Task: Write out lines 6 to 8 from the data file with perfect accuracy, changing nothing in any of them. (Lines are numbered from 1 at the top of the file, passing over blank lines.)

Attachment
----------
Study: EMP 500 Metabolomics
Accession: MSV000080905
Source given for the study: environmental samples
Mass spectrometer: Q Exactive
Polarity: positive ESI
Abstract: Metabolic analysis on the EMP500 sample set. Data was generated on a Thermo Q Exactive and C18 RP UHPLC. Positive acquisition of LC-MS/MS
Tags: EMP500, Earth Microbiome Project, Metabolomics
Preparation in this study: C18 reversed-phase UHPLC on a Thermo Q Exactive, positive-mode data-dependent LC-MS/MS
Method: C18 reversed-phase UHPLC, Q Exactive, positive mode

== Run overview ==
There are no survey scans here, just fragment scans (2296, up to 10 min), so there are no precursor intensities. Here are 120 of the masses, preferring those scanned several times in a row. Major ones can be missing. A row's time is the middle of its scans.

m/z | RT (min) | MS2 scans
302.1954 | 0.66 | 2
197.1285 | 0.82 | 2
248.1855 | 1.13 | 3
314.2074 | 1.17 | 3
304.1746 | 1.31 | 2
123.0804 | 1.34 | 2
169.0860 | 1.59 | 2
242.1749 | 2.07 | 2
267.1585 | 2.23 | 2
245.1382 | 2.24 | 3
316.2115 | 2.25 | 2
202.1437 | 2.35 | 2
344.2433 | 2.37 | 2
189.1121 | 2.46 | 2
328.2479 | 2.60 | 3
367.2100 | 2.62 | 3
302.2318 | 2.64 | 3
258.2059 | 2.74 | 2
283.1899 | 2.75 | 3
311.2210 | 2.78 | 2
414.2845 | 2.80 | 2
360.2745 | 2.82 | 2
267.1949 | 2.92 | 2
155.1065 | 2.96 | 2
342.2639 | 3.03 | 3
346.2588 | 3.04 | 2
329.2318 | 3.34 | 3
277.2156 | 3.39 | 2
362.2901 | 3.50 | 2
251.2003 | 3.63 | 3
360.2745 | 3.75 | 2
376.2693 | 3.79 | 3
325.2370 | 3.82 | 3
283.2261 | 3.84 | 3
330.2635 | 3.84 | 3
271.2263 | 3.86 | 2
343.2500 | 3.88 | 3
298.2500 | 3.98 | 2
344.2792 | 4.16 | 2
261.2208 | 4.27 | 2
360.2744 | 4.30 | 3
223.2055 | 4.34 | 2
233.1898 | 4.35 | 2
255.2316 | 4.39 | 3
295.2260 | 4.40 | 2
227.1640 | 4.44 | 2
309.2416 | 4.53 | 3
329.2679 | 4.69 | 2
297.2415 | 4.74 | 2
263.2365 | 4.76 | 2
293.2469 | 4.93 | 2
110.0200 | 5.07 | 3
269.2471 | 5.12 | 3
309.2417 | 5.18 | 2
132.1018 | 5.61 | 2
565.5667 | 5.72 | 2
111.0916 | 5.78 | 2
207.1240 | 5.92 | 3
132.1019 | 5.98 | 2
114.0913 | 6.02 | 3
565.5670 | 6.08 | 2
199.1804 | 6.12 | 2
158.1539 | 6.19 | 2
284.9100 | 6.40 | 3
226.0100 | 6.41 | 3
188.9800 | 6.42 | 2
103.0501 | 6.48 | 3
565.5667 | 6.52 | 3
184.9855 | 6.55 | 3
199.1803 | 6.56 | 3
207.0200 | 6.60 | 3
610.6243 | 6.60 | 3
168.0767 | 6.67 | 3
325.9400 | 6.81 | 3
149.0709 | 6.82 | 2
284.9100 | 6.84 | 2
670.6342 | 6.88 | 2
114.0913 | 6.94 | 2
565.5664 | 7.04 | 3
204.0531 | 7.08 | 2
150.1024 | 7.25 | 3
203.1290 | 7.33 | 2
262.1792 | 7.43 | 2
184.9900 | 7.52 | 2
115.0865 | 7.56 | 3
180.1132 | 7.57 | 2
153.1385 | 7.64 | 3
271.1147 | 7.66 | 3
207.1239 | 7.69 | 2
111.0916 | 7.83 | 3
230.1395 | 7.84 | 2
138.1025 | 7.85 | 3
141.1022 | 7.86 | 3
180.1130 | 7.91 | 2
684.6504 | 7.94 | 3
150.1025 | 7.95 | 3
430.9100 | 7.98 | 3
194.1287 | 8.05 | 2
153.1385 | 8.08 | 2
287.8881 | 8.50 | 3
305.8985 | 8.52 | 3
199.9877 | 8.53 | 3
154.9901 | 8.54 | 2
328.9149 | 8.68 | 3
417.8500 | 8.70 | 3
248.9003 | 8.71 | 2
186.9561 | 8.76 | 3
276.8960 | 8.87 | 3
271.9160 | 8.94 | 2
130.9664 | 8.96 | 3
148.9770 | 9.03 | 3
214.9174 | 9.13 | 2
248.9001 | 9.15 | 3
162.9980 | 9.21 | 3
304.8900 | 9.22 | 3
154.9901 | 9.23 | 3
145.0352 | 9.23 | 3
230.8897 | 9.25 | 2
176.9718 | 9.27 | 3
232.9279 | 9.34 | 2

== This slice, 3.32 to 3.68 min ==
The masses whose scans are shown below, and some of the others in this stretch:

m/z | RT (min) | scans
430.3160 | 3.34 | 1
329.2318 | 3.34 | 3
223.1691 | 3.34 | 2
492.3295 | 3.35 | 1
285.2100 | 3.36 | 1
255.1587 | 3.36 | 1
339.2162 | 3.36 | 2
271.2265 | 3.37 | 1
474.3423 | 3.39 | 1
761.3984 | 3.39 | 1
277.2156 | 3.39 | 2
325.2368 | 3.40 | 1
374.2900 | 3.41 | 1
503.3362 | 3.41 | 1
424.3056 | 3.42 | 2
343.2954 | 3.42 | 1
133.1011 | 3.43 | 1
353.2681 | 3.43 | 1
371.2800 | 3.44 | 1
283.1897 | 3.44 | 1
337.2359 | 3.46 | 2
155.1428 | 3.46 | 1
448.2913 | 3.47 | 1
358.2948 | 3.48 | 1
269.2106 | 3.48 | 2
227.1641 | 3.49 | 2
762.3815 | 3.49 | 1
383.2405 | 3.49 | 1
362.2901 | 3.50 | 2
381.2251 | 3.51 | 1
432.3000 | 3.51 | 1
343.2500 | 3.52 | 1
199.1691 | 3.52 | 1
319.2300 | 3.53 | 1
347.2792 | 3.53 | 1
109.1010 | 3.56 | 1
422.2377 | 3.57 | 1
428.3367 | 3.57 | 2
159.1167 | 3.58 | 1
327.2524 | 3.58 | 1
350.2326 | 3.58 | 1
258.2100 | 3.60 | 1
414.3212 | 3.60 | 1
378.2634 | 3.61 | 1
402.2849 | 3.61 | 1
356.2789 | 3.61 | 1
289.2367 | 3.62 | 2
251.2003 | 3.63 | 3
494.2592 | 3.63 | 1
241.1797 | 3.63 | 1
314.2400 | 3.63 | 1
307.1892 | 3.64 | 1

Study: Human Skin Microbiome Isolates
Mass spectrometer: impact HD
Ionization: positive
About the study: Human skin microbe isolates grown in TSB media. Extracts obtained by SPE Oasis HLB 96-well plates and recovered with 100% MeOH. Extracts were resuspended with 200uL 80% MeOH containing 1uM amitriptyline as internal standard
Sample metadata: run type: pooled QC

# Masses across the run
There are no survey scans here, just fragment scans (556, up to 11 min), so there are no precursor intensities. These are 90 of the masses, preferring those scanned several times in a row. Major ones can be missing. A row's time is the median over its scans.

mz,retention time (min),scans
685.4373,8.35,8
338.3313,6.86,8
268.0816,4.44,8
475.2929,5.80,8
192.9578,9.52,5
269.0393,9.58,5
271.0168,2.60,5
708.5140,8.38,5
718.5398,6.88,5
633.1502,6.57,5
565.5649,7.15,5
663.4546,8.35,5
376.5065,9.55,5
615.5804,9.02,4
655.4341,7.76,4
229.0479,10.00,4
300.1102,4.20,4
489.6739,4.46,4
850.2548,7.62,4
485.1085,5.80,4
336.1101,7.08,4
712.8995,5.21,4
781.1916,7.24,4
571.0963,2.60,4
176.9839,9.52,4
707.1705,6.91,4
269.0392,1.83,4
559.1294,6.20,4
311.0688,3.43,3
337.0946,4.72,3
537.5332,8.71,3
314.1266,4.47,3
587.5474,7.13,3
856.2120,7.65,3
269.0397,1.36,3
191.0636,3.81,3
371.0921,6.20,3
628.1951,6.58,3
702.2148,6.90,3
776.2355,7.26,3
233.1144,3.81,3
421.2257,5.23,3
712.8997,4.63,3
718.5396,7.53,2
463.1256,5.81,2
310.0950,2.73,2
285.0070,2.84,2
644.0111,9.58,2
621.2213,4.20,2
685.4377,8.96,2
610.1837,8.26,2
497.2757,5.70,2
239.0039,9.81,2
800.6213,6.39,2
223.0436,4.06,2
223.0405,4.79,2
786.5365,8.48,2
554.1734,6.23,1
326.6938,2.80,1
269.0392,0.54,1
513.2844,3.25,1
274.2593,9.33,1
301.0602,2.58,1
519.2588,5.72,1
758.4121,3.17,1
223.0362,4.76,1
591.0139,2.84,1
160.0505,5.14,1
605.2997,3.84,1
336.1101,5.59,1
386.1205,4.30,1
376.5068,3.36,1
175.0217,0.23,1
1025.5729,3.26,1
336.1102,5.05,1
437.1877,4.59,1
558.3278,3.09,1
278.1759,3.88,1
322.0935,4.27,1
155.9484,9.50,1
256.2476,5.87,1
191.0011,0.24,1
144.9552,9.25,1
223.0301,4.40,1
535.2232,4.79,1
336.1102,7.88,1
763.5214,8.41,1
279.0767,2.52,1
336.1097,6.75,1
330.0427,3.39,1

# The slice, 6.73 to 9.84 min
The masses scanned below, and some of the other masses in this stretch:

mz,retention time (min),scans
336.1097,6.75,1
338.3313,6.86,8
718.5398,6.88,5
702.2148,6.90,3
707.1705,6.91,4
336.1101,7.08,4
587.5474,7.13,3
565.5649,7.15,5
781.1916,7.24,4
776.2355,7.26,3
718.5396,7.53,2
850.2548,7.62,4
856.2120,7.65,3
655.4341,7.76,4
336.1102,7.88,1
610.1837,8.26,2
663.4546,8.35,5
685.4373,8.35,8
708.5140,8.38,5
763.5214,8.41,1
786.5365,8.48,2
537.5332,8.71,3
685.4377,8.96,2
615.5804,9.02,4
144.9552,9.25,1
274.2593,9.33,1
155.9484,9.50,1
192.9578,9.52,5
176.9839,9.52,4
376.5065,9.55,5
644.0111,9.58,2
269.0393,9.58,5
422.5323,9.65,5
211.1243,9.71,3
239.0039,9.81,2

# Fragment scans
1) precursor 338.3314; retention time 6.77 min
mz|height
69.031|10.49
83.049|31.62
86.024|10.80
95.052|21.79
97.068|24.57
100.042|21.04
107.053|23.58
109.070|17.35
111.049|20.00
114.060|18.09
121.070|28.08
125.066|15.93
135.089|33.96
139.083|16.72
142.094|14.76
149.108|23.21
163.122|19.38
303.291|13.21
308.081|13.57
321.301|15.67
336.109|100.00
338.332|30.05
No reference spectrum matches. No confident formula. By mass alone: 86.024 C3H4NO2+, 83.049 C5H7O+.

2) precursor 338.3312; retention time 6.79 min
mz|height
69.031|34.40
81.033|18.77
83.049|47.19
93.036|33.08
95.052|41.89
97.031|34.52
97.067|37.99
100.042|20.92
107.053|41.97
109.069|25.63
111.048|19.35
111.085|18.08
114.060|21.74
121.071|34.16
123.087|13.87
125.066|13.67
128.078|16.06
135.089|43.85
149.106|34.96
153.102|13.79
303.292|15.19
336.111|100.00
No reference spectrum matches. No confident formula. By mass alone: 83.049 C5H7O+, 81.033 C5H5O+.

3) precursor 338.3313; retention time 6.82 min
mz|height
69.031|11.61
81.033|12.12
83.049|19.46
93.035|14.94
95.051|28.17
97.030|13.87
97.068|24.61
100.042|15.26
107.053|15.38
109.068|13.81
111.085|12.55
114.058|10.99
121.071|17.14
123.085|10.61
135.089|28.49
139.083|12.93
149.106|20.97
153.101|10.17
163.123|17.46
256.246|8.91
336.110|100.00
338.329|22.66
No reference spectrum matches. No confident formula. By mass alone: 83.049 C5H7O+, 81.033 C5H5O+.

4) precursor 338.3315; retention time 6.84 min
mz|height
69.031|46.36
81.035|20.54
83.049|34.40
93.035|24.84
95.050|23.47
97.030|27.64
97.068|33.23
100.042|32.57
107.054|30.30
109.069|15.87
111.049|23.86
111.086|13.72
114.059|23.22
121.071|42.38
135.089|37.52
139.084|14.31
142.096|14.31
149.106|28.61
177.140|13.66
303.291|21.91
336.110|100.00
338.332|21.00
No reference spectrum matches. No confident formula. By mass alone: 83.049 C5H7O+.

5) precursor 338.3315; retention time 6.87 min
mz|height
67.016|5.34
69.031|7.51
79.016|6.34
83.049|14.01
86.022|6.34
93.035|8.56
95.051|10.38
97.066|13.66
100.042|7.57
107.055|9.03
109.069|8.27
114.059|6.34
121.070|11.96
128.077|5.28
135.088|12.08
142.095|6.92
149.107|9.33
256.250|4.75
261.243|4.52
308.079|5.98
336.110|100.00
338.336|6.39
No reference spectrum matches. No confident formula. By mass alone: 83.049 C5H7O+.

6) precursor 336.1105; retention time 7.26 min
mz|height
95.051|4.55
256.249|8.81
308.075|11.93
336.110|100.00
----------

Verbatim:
Abstract: Metabolic analysis on the EMP500 sample set. Data was generated on a Thermo Q Exactive and C18 RP UHPLC. Positive acquisition of LC-MS/MS
Tags: EMP500, Earth Microbiome Project, Metabolomics
Preparation in this study: C18 reversed-phase UHPLC on a Thermo Q Exactive, positive-mode data-dependent LC-MS/MS